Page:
Wednesday, March 31, 2010

lost post

One day Comrade (oops) N. received the following email in his inbox. I had a plan of posting it here on my blog. Not sure what happened to the plan, but applying the rule of better late than never, I present to you now ... more "self chauvinism" (exaggerated).
... Even if it be not so, here are two movie recommendations, one short and other even shorter, for we are all hard pressed to succeed and supersede with little time for digressions that benefits us.

Both are available in youtube, so please accept my thanks to Google on behalf of the have-nots. If you have already watched any of these, I am shocked that you never told me about them!

One is Renoir's "The river" (not so sure about the article). This is a simple movie, yet very very complex if you choose to dive, it is about India (and as the auteur said "about India without tigers or elephants") yet it could be about any riverbank locality, it is about three silly girls' coming of age yet it could be about how human beings deal with expectation, loss and unwanted turns in life. But all the while I was watching it, I had one of my (not oft-noticed) pleasant smiling expression on my face - because the movie was just beautiful, simply beautiful ... it is hard to describe when something which is simple and beautiful. The emotion was far from realism, there was an attempt to tell a story; tell a story like one's mom or grandmom or some old person tells a story, pausing when needed, with utmost care to ensure the kid is enjoying the story and creating a sweet-loving caring atmos. It does not remain just the story or the person or the candies that are stacked on the side ... everything blends and you just have a wonderful time. When the story ends, well... it ends. The feeling stays for a while and even water tastes better for the next half hour. As you can imagine, this was clearly a director's movie - the editing was superb, the colours ... amazing and the movie never gave me a chance to notice how the players were acting. As long as the movie was in motion, I was concerned about the characters as I would do in a dream where I never even think of figuring out who is behind the mask.

The shorter one is "The great train robbery" (1903 version). It was a notable first, you can read up all of that. Its a 10 min movie, about <15 shots. Each shot is beautiful ... each shot is shot with a static camera (panning only in two shots) and every shot could be printed on a 11x14 canvas and it would make a fascinating photograph. The contrast and the composition is of the highest quality. The other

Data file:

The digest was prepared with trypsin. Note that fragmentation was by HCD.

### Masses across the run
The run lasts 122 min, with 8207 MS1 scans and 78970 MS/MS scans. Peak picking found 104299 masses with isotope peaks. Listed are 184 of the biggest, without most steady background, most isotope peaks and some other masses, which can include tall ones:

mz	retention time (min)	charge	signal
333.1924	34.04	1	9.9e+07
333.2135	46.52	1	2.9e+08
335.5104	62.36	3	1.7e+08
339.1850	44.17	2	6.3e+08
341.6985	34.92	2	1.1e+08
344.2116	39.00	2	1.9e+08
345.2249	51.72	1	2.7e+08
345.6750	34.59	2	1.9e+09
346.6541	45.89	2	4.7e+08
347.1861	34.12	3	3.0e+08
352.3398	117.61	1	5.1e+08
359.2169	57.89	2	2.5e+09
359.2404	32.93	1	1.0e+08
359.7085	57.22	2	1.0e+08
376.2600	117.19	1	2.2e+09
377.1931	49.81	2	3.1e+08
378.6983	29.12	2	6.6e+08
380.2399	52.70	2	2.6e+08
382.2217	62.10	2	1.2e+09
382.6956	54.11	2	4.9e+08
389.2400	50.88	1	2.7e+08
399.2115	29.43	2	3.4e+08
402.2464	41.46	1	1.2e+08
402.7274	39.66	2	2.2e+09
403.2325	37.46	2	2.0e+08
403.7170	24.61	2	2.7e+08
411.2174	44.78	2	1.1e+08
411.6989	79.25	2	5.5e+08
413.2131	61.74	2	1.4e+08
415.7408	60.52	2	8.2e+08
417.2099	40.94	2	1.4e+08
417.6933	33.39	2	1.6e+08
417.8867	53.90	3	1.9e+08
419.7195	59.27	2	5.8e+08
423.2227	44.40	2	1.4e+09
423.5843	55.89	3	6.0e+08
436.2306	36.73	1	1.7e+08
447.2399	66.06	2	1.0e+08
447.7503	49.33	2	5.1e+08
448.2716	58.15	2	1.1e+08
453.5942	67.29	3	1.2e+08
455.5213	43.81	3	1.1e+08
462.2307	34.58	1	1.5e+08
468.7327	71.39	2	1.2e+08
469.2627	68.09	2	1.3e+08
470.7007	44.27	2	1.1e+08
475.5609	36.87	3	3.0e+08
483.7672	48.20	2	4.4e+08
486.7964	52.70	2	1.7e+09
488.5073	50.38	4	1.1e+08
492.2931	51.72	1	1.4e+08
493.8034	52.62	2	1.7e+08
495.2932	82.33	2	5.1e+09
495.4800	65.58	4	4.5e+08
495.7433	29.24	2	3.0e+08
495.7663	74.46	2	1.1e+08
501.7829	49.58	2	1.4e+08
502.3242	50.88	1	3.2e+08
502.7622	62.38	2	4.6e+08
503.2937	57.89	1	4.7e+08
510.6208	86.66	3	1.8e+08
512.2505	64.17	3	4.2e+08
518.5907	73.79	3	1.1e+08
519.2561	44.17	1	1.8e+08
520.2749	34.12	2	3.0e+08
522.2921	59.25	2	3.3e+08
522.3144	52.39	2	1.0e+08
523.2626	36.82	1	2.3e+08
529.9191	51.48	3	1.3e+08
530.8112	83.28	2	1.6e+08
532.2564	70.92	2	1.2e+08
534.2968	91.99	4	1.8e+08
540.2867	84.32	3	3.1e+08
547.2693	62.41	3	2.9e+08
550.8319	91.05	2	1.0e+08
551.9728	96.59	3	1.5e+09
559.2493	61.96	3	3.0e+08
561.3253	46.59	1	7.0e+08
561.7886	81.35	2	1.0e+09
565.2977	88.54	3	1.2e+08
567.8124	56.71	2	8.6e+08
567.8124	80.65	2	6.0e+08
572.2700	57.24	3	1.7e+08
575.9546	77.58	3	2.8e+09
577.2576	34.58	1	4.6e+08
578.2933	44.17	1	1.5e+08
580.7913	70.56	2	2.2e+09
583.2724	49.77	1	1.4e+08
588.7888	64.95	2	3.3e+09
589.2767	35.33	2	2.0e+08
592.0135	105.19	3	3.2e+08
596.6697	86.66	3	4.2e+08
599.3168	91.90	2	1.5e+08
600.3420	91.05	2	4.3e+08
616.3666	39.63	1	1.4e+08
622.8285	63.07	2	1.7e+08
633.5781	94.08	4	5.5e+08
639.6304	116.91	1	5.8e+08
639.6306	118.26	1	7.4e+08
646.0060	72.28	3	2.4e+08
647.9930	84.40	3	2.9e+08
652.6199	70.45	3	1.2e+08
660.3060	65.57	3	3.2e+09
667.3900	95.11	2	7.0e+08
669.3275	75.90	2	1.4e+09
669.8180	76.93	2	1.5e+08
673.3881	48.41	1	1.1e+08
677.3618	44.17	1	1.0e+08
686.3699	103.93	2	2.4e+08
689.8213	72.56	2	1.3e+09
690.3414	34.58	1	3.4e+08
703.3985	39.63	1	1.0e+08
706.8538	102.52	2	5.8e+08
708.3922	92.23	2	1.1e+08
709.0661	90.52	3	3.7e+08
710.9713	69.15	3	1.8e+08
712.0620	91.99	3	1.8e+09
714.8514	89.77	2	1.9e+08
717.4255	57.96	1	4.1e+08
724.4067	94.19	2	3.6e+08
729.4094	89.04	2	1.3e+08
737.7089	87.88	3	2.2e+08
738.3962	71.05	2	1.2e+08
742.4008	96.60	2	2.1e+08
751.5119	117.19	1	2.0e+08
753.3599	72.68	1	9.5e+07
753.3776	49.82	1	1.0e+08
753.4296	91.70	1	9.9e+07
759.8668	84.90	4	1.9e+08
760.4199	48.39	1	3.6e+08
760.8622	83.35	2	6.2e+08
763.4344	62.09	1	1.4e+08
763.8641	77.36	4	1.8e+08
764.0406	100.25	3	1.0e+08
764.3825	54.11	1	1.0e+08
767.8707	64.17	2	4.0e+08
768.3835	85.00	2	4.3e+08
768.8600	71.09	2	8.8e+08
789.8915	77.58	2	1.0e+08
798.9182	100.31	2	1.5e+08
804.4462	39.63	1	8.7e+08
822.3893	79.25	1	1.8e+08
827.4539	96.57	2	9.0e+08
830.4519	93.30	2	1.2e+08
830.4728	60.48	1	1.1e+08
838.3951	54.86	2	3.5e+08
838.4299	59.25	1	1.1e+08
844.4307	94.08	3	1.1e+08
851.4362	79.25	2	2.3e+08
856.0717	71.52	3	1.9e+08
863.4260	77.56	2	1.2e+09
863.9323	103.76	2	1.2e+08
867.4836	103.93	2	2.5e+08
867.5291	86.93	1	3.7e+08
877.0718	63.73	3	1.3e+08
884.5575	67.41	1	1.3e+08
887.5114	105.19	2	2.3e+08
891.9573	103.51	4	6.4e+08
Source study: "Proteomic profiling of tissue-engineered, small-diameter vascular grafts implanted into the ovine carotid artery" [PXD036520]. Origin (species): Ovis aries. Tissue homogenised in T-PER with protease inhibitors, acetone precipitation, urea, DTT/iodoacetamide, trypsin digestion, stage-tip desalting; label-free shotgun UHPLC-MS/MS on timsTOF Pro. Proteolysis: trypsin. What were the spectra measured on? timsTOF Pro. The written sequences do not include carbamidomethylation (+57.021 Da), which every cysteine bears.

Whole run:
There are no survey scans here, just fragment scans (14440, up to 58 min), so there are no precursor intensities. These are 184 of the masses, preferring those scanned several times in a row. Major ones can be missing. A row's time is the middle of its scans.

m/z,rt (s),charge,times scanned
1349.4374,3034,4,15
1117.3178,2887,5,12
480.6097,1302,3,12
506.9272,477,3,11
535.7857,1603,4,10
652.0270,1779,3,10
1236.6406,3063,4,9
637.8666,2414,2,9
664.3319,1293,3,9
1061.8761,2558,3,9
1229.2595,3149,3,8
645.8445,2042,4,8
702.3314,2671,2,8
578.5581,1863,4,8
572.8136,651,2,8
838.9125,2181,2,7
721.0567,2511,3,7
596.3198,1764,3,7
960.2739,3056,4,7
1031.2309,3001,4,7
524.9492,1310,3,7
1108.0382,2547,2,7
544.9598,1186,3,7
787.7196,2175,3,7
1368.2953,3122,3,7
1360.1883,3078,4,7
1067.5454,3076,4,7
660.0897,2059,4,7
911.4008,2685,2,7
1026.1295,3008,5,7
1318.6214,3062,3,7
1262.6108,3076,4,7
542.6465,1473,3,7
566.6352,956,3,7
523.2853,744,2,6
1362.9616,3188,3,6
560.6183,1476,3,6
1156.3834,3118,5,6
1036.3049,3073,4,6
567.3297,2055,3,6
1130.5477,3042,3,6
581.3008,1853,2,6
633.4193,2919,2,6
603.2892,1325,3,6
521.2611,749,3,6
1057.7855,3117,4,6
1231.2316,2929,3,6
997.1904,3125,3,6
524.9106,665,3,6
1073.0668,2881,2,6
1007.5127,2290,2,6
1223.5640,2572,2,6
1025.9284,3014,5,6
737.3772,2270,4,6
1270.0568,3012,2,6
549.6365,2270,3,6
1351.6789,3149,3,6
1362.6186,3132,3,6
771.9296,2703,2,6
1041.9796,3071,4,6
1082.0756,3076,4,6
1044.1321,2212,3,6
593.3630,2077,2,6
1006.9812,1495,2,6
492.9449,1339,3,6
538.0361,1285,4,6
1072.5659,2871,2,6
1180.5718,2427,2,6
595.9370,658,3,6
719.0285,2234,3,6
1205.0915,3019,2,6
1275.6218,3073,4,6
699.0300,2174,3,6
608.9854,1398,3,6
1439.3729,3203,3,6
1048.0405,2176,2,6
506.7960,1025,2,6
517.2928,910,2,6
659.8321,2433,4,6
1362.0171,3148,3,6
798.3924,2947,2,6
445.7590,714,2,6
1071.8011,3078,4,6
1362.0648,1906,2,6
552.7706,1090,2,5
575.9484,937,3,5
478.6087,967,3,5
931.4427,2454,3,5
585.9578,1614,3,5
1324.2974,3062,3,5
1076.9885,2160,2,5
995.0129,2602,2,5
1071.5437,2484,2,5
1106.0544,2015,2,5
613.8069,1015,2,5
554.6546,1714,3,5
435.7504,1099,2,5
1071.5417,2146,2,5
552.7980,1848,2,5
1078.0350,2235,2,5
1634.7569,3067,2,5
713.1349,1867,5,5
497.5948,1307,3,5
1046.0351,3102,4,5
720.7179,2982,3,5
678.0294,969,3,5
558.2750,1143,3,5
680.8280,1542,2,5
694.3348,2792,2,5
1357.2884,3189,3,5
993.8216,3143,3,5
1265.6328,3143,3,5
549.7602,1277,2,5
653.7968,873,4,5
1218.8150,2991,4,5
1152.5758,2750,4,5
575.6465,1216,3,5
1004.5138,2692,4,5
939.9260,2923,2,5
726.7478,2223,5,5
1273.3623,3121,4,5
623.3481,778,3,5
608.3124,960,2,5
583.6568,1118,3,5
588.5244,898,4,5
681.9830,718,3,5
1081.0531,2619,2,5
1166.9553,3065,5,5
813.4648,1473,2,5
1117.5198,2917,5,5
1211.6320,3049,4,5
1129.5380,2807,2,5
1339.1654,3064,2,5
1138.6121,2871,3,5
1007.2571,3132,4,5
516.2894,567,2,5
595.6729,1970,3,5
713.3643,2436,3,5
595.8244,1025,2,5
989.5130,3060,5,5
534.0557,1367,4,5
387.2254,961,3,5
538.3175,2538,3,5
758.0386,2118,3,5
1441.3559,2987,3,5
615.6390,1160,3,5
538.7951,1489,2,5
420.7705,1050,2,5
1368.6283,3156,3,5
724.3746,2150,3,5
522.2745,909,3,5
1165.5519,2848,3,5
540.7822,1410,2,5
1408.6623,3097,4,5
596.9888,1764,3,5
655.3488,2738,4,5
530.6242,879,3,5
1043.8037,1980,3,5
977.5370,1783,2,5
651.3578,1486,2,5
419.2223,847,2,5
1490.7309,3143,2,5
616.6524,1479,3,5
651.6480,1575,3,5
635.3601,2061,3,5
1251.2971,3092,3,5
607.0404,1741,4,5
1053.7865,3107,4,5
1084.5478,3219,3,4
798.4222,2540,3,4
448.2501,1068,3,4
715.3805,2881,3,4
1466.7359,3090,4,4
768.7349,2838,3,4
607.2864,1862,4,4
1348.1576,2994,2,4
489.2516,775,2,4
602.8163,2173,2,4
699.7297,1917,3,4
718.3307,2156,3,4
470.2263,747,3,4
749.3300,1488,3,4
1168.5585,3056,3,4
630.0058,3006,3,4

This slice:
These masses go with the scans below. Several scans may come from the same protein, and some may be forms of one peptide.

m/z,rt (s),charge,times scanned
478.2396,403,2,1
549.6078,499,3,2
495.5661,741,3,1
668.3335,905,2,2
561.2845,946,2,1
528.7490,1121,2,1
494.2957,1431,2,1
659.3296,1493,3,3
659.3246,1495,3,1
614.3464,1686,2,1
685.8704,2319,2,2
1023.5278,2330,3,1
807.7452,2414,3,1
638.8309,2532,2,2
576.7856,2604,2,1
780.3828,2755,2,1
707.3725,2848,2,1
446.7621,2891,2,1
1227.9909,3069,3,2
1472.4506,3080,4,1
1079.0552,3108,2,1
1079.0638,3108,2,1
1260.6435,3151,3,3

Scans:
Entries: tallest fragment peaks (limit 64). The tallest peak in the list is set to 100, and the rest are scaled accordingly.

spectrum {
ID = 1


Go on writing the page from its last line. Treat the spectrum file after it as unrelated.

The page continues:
great thing about the movie is that it tells a very simple tale, for someone in 2009, yet at about 3 mins in the movie, which is when I thought of noticing the time, I felt that the movie has been going on for quite a while. People talk about compact, solid lectures; here is a compact solid movie. It is surprising that you could show so much without moving the camera, without sophisticated acting, without a
complicated storyline just by thoughtful direction. I had to see to believe it.

Written in June, 2009. Posted in 2010.

Tuesday, March 9, 2010

Congrats dear.

Feb 25, 2010.
Women Reservation bill was passed in the Upper House of the Indian parliament.
After 14 years.
Scuffles. Impropriety. Rowdiness. Scorns. Attacks.
Yet, the bill was tabled and passed.

The bad is not going to sleep well.

For once, I applaud the determination of the current ruling party, Indian National Congress. It is not UPA anymore.

Congratulations and wishing you all the best. All housewives and working women (of India). And Mom.

Who manage their work, (public and/or private) relations and finance better than many MBAs, MPs and Ministers.

Salut! Let's drink to a sensible future.

Friday, March 5, 2010

It's not me, it's YOU

Media hounds didn't miss any chance of reporting this piece of sensational news "Many women think rape victims are partly to blame, says new survey". As expected, it even got the glorious cover-page spot, thanks to the credibility of BBC News who reported the findings. Here is a link to the original report.

BBC Survey (Feb 15, 2010) :

The first impression this generates is a complete heresy against our individuality, our social identity. In the survey of 1000 people in London,
"More than half of those of both sexes questioned said there were some circumstances when a rape victim should accept responsibility for an attack."
Only careful examination of the survey, and reading between the lines, reveal the actually interesting facts. Taken in the right spirit, and boldly declaring the place and nature of the survey (including the kind of people surveyed), the conclusions may actually shed light on some facets of the surveyed society. But it is far from becoming a global truth. And that is why I demur.